Thankfully, the team at Electron has already handled this for you thanks to their electron-packager project, which is specifically designed to handle packaging and distribution of your application.

To get started, ensure that you have the electron and electron-packager packages installed via :

npm install electron -g  
npm install electron-packager -g  

Once the packager is ready, then another quick command will package up your application into an executable (your parameters may vary) :

electron-packager . app --platform win32 --arch x64 --out dist/  

And then you should see your new shiny executable within a new dist/app output directory :

Electron Directory

But What about My Sweet Scripts?

You may notice that your Javascript code might not work as expected when running inside of Electron. This is simply because Electron doesn't know about it, but you can easily change this.

Simply wrap your <script> tags as follows :

<script>if (typeof module === 'object') {window.module = module; module = undefined;}</script>  
<script src="/app/app.js"></script>  
<script>if (window.module) module = window.module;</script>  

After adding this, you should see that all of your wondrous Javascript events trigger as expected.

Getting it to folks.

So at this point, we have the application packaged up as an executable, now we have to get it to people. Once again, there's a package for that: electron-installer-windows, which will handle building a Windows installer for you and handle things like deploying updates via Squirrel.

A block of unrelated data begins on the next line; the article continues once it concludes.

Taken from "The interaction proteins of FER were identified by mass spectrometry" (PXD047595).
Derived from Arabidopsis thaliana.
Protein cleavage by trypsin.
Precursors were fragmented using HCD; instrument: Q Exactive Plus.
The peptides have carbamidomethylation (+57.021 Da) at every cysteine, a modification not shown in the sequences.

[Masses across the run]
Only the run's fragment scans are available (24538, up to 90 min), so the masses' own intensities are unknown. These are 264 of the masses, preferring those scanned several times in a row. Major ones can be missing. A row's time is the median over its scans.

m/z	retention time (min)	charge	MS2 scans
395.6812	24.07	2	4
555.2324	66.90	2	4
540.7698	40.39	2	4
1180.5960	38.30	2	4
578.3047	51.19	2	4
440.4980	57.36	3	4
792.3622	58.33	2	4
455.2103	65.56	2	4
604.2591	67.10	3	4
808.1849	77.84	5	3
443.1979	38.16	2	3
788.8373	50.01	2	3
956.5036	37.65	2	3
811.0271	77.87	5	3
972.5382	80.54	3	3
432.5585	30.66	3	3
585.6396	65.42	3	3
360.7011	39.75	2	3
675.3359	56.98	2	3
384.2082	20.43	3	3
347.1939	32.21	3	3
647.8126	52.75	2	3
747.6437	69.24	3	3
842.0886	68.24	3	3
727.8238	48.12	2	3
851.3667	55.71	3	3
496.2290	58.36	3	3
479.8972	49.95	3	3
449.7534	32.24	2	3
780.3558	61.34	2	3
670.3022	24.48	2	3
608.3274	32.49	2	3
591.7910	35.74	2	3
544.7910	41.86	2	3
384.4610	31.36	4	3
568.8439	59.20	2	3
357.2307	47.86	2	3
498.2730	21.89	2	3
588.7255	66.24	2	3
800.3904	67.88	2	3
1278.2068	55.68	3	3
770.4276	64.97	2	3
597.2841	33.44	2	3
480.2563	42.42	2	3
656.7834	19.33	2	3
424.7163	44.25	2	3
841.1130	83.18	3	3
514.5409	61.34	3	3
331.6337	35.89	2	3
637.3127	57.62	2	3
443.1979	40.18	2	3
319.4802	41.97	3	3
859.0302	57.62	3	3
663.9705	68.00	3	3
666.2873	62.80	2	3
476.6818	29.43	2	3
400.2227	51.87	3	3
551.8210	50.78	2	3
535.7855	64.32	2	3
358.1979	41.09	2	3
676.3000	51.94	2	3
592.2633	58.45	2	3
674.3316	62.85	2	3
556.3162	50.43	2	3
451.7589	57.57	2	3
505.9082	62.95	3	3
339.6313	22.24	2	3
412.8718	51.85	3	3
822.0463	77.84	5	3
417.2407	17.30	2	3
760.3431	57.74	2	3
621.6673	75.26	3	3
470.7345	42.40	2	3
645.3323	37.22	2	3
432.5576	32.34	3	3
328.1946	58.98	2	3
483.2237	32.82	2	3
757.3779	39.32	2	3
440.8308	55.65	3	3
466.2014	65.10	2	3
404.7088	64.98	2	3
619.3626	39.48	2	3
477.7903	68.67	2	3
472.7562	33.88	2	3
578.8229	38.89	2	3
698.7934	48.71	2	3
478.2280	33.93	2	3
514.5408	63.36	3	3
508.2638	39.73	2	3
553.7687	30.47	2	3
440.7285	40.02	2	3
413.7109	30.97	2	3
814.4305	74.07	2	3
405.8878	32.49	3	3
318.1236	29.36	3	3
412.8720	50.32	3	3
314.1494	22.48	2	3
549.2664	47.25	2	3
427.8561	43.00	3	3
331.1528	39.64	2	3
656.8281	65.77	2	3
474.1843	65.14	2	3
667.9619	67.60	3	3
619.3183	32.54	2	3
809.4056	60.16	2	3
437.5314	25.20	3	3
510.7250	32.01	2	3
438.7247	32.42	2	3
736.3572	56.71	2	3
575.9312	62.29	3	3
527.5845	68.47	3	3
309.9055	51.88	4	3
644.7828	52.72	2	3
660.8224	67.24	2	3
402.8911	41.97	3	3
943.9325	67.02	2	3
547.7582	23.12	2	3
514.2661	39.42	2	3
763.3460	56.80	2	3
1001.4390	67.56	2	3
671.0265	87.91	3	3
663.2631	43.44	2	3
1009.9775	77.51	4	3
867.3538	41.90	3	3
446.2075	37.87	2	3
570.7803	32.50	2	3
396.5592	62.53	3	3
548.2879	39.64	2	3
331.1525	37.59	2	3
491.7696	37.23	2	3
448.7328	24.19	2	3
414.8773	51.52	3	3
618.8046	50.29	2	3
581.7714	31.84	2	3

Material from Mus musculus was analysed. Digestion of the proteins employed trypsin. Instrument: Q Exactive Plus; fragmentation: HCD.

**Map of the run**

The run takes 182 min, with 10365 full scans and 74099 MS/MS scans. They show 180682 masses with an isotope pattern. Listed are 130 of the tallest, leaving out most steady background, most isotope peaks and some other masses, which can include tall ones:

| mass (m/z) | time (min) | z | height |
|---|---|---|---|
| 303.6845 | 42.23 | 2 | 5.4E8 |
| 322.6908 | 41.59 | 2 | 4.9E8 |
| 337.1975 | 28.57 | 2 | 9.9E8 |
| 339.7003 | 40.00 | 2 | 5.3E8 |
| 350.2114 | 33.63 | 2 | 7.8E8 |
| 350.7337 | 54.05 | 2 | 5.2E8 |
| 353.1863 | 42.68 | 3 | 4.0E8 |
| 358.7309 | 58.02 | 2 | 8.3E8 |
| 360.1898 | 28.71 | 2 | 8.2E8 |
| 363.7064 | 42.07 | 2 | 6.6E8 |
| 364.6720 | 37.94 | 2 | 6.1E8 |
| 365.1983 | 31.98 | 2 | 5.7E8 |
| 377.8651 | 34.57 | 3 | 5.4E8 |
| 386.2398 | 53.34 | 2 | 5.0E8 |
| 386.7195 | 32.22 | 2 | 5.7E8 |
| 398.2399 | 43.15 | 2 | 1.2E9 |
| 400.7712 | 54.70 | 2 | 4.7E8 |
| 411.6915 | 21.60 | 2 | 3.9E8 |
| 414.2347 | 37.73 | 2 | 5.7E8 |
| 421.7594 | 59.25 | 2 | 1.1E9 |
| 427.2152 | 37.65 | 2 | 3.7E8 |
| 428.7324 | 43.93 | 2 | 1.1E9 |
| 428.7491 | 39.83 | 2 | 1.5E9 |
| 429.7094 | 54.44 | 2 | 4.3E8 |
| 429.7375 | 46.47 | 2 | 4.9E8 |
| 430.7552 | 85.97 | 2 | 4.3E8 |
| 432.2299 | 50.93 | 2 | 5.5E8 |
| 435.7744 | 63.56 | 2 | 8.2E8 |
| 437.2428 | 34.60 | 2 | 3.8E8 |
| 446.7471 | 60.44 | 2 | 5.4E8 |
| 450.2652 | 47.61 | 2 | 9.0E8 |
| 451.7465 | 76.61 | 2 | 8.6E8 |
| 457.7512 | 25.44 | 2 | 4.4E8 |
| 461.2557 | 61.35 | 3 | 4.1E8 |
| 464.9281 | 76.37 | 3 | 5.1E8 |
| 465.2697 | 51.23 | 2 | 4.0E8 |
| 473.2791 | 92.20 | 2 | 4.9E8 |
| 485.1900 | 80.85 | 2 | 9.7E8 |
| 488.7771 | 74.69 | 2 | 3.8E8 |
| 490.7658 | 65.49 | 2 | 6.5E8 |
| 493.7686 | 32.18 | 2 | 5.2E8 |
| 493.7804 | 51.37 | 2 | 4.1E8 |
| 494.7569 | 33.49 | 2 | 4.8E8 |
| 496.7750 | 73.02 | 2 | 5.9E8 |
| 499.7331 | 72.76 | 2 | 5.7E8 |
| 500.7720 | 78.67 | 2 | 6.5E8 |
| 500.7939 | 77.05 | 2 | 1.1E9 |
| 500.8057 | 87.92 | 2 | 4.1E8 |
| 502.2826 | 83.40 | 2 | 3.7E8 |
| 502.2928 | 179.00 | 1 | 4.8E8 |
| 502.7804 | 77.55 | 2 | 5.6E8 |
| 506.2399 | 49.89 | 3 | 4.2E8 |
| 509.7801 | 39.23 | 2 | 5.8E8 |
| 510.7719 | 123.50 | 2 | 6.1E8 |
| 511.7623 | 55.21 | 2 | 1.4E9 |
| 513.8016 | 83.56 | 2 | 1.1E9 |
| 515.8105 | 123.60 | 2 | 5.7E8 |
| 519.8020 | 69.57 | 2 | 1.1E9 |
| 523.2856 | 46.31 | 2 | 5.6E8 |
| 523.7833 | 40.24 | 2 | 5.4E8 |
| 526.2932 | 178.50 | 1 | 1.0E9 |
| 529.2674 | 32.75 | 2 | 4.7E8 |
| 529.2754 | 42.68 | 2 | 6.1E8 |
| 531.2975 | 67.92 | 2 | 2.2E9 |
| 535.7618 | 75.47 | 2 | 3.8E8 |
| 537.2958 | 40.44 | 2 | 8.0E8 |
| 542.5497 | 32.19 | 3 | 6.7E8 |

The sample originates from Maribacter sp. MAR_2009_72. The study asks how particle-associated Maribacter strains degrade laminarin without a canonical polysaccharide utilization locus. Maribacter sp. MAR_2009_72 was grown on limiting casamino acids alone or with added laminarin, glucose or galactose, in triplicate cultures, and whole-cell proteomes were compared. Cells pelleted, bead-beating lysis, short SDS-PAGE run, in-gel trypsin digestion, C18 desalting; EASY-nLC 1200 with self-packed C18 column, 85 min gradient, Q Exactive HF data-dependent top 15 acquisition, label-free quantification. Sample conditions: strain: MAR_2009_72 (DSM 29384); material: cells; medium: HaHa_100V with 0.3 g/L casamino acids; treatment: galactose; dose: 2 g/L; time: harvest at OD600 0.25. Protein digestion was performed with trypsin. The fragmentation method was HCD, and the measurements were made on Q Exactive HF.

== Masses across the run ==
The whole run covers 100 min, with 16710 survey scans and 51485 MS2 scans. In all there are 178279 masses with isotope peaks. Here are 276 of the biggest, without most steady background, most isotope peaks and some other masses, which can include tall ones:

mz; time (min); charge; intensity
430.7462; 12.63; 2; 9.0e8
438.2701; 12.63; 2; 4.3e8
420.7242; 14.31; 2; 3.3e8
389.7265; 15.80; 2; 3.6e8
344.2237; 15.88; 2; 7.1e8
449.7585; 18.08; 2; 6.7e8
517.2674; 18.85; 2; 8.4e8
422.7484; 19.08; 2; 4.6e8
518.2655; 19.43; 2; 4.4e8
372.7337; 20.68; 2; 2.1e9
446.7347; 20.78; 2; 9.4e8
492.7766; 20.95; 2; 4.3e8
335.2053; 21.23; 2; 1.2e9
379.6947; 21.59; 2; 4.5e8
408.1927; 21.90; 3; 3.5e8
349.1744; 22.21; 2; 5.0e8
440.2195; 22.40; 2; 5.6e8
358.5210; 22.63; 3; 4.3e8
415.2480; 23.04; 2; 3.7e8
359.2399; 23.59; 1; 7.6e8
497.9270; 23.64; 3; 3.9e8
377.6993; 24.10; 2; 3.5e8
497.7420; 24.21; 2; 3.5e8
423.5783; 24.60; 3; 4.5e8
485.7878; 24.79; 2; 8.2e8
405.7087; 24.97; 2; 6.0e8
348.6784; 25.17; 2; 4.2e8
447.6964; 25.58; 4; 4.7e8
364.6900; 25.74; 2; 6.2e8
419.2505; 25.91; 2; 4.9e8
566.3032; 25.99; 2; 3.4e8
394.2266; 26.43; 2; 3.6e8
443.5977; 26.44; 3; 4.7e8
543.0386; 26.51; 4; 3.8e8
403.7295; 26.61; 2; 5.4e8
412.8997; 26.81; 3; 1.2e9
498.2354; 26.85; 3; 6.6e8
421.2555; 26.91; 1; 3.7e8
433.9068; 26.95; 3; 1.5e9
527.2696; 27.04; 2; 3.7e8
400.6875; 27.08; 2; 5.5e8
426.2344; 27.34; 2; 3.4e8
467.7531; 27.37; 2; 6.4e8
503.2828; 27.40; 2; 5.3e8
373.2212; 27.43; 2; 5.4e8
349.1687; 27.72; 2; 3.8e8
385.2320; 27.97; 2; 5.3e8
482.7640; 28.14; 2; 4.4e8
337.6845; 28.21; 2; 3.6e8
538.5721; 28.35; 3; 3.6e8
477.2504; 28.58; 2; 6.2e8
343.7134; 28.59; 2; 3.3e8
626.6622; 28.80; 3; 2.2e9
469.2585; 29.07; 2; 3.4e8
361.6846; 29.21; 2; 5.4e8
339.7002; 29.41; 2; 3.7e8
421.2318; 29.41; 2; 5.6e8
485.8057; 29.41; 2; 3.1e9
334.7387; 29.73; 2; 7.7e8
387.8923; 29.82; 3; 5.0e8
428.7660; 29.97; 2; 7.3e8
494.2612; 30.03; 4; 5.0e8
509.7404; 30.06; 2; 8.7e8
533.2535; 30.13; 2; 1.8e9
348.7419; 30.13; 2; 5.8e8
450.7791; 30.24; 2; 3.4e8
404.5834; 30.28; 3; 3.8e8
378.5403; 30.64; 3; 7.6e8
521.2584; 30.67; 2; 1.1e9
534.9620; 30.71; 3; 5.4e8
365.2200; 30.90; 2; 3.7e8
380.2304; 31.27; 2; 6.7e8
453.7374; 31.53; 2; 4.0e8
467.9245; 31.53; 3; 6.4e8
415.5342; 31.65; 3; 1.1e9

Again, we visit the command line to get this installed :

npm install electron-installer-windows -g  

and then run it :

electron-installer-windows --src dist/app-win32-x64/ --dest dist/installers/  

One issue that I frequently encountered was an "invalid URL" error during the build process for the installer. If you run into this yourself, you can simply add a homepage to your project.json file as seen below :

"homepage": "",

This should resolve the error and you can go about packaging your project up as expected. The process itself will usually take a while, but afterwards you should be presented with the installer that you've come to know and love within Windows :


Now you can go distribute it out as a holiday gift to your friends, family, and loved ones.

Note: Electron actually has a specific electron-builder project that handles building installers, but I found the above one a bit easier to use. YMMV.

Just to reiterate what this is.

Firstly, let's be clear about what this is. It's a desktop application that simply wraps a given URL to your web application in a sandbox to help retain consistency and avoid any browser-specific quirks (or curious users).

Obviously Electron can do some really interesting things, but this was just to demonstrate how you could run a few commands and build an executable for your web application (or even an installer).